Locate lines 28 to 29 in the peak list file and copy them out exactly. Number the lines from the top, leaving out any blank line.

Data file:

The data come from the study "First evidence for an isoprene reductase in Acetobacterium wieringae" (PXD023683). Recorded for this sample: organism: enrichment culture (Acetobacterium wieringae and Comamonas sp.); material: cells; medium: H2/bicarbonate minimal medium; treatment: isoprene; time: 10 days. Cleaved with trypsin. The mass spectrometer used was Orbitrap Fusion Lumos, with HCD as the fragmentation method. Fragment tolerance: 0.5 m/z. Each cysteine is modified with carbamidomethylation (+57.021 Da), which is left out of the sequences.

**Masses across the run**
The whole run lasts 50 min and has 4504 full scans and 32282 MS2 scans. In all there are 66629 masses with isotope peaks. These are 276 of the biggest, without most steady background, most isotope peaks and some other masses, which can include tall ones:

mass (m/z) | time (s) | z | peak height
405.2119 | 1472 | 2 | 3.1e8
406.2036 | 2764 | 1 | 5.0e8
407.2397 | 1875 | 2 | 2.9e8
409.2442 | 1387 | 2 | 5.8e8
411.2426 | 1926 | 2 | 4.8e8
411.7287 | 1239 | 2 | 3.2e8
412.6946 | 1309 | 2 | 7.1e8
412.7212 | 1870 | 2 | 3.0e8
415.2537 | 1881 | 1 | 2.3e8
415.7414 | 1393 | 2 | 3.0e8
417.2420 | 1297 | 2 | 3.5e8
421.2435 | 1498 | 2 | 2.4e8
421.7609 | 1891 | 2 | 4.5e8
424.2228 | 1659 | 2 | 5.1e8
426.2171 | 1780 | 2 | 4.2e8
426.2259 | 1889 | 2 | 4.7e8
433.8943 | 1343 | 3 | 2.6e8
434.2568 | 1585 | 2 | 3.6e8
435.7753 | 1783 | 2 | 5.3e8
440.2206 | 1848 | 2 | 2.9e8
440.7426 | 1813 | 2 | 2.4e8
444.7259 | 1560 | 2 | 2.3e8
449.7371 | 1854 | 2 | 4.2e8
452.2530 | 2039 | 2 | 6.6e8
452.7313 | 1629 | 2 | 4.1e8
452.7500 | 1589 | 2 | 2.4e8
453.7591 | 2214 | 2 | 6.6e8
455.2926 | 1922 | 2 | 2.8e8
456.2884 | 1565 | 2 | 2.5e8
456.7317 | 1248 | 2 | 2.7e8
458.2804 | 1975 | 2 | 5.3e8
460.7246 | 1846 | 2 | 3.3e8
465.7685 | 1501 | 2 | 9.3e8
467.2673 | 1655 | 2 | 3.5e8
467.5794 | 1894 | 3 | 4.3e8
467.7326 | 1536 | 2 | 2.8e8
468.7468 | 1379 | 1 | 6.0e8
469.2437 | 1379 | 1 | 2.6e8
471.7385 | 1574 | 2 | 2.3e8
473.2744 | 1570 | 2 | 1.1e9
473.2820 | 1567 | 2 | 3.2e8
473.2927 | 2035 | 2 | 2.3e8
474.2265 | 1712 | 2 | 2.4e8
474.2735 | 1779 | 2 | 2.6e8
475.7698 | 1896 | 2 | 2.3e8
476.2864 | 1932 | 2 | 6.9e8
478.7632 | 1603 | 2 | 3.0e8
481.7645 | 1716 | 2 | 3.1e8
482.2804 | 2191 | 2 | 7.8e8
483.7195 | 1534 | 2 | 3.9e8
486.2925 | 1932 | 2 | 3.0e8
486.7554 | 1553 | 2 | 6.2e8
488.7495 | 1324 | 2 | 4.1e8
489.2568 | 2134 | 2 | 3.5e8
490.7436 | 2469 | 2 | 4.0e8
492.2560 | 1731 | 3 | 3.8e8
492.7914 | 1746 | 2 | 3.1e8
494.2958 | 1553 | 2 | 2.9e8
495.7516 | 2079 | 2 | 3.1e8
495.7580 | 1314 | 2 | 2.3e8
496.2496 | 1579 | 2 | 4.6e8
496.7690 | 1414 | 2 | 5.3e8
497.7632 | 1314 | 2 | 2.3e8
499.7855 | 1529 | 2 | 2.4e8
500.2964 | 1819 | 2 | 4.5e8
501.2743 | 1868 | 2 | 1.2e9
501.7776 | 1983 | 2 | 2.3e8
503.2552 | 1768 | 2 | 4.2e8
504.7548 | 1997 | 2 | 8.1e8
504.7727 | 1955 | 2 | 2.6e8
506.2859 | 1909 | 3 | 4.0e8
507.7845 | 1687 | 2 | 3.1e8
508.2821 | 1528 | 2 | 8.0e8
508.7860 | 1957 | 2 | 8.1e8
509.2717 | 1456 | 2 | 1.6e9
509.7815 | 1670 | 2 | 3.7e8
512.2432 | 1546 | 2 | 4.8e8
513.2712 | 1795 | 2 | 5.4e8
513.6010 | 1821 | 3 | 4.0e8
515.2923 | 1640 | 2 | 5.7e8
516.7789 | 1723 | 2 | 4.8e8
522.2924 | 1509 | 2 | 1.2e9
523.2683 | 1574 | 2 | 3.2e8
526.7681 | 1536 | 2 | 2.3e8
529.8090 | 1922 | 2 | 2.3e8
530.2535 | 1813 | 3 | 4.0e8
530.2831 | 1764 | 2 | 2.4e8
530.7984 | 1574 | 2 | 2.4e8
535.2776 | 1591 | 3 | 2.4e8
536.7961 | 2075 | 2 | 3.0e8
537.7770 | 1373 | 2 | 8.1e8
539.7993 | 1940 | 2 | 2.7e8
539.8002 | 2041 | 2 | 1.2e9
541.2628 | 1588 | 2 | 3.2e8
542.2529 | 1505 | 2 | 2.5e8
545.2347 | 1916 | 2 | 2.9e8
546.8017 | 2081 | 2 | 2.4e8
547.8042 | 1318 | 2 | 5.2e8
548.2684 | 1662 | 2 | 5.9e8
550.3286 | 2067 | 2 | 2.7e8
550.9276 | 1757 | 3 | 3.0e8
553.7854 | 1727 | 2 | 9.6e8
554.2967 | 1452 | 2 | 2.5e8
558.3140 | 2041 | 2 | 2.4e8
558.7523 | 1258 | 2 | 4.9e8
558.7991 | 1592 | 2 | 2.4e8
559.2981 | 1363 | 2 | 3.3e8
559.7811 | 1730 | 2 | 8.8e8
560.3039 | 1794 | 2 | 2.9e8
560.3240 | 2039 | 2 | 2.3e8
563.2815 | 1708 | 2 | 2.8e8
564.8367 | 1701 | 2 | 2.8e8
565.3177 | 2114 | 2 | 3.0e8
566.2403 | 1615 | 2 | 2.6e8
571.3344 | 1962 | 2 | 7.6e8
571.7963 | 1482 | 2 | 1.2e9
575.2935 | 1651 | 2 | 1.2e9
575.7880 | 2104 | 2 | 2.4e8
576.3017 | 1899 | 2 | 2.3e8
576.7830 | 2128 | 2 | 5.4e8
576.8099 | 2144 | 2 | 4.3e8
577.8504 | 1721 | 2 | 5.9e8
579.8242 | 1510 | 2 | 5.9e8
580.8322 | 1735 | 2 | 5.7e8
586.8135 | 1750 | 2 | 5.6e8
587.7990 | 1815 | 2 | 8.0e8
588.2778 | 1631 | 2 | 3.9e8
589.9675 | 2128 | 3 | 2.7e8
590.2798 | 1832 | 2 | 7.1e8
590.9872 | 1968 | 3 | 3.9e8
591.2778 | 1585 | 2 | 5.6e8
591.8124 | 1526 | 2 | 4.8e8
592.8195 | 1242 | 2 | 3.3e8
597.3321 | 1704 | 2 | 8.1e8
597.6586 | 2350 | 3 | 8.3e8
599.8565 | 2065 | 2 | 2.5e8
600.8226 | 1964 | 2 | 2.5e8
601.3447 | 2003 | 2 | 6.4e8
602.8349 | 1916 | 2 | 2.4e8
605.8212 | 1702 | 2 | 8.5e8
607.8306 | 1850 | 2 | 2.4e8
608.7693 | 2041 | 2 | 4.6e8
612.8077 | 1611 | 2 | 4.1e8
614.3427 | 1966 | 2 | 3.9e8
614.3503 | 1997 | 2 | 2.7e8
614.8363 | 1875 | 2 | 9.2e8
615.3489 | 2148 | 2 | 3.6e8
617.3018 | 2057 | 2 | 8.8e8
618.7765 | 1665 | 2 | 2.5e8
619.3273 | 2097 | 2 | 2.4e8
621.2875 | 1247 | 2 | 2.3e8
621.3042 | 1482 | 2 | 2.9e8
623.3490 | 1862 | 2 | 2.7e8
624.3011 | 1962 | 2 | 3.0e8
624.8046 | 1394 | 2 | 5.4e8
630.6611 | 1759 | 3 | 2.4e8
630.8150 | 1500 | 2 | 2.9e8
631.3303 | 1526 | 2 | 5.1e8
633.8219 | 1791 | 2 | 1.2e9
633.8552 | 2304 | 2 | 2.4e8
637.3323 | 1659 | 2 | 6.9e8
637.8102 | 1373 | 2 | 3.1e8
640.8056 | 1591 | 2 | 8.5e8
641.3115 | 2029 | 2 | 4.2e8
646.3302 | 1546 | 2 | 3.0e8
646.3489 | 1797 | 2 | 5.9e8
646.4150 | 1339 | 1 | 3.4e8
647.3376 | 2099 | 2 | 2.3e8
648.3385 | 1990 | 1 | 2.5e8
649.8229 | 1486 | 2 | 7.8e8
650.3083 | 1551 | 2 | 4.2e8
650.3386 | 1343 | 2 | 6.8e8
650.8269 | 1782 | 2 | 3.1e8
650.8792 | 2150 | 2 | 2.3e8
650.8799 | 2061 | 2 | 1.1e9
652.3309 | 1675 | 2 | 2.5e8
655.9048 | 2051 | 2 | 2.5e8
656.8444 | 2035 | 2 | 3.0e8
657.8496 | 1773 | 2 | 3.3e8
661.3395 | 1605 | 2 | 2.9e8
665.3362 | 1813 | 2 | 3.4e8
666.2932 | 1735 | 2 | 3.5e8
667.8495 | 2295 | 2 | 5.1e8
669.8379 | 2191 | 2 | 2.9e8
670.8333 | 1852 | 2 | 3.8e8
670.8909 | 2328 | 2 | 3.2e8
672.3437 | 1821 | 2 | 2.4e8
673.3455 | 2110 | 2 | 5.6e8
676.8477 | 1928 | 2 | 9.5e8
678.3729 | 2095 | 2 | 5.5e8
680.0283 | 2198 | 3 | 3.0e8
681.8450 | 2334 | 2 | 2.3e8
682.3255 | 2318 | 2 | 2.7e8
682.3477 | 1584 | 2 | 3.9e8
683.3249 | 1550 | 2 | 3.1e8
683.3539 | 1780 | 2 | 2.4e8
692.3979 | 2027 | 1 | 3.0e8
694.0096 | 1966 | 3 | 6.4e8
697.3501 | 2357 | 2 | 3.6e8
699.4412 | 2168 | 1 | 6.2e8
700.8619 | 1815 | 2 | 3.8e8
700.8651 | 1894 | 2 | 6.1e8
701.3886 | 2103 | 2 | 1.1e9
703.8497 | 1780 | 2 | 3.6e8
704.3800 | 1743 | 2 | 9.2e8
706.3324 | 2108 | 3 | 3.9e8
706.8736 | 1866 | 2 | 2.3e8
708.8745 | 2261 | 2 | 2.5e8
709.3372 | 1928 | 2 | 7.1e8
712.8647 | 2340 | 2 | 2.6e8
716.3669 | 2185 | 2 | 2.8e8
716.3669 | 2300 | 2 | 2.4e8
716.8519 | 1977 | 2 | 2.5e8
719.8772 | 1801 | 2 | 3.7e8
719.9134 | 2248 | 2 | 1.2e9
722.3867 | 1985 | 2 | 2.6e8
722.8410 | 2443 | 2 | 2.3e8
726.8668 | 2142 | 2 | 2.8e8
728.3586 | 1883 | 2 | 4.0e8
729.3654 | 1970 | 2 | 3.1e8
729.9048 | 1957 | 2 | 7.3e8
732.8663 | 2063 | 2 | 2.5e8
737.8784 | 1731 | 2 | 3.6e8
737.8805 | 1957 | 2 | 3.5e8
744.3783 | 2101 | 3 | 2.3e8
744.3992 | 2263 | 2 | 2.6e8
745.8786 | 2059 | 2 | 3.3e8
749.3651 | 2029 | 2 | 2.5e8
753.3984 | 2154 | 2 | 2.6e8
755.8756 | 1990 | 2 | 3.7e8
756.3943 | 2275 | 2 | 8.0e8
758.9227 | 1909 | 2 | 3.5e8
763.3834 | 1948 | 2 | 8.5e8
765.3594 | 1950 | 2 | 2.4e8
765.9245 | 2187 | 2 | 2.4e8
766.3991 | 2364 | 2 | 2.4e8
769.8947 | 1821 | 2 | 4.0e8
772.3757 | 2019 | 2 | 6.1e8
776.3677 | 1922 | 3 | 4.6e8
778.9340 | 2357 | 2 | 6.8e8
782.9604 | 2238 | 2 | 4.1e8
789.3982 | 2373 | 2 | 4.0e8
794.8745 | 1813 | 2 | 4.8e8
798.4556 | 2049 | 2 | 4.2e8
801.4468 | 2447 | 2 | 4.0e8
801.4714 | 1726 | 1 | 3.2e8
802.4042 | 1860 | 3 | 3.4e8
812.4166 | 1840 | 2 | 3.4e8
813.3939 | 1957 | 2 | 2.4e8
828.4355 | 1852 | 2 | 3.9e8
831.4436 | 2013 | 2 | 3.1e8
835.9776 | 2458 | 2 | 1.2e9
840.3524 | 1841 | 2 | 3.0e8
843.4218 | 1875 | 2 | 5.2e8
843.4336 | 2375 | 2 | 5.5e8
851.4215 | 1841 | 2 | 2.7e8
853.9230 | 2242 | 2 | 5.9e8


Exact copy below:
452.2530 | 2039 | 2 | 6.6e8
452.7313 | 1629 | 2 | 4.1e8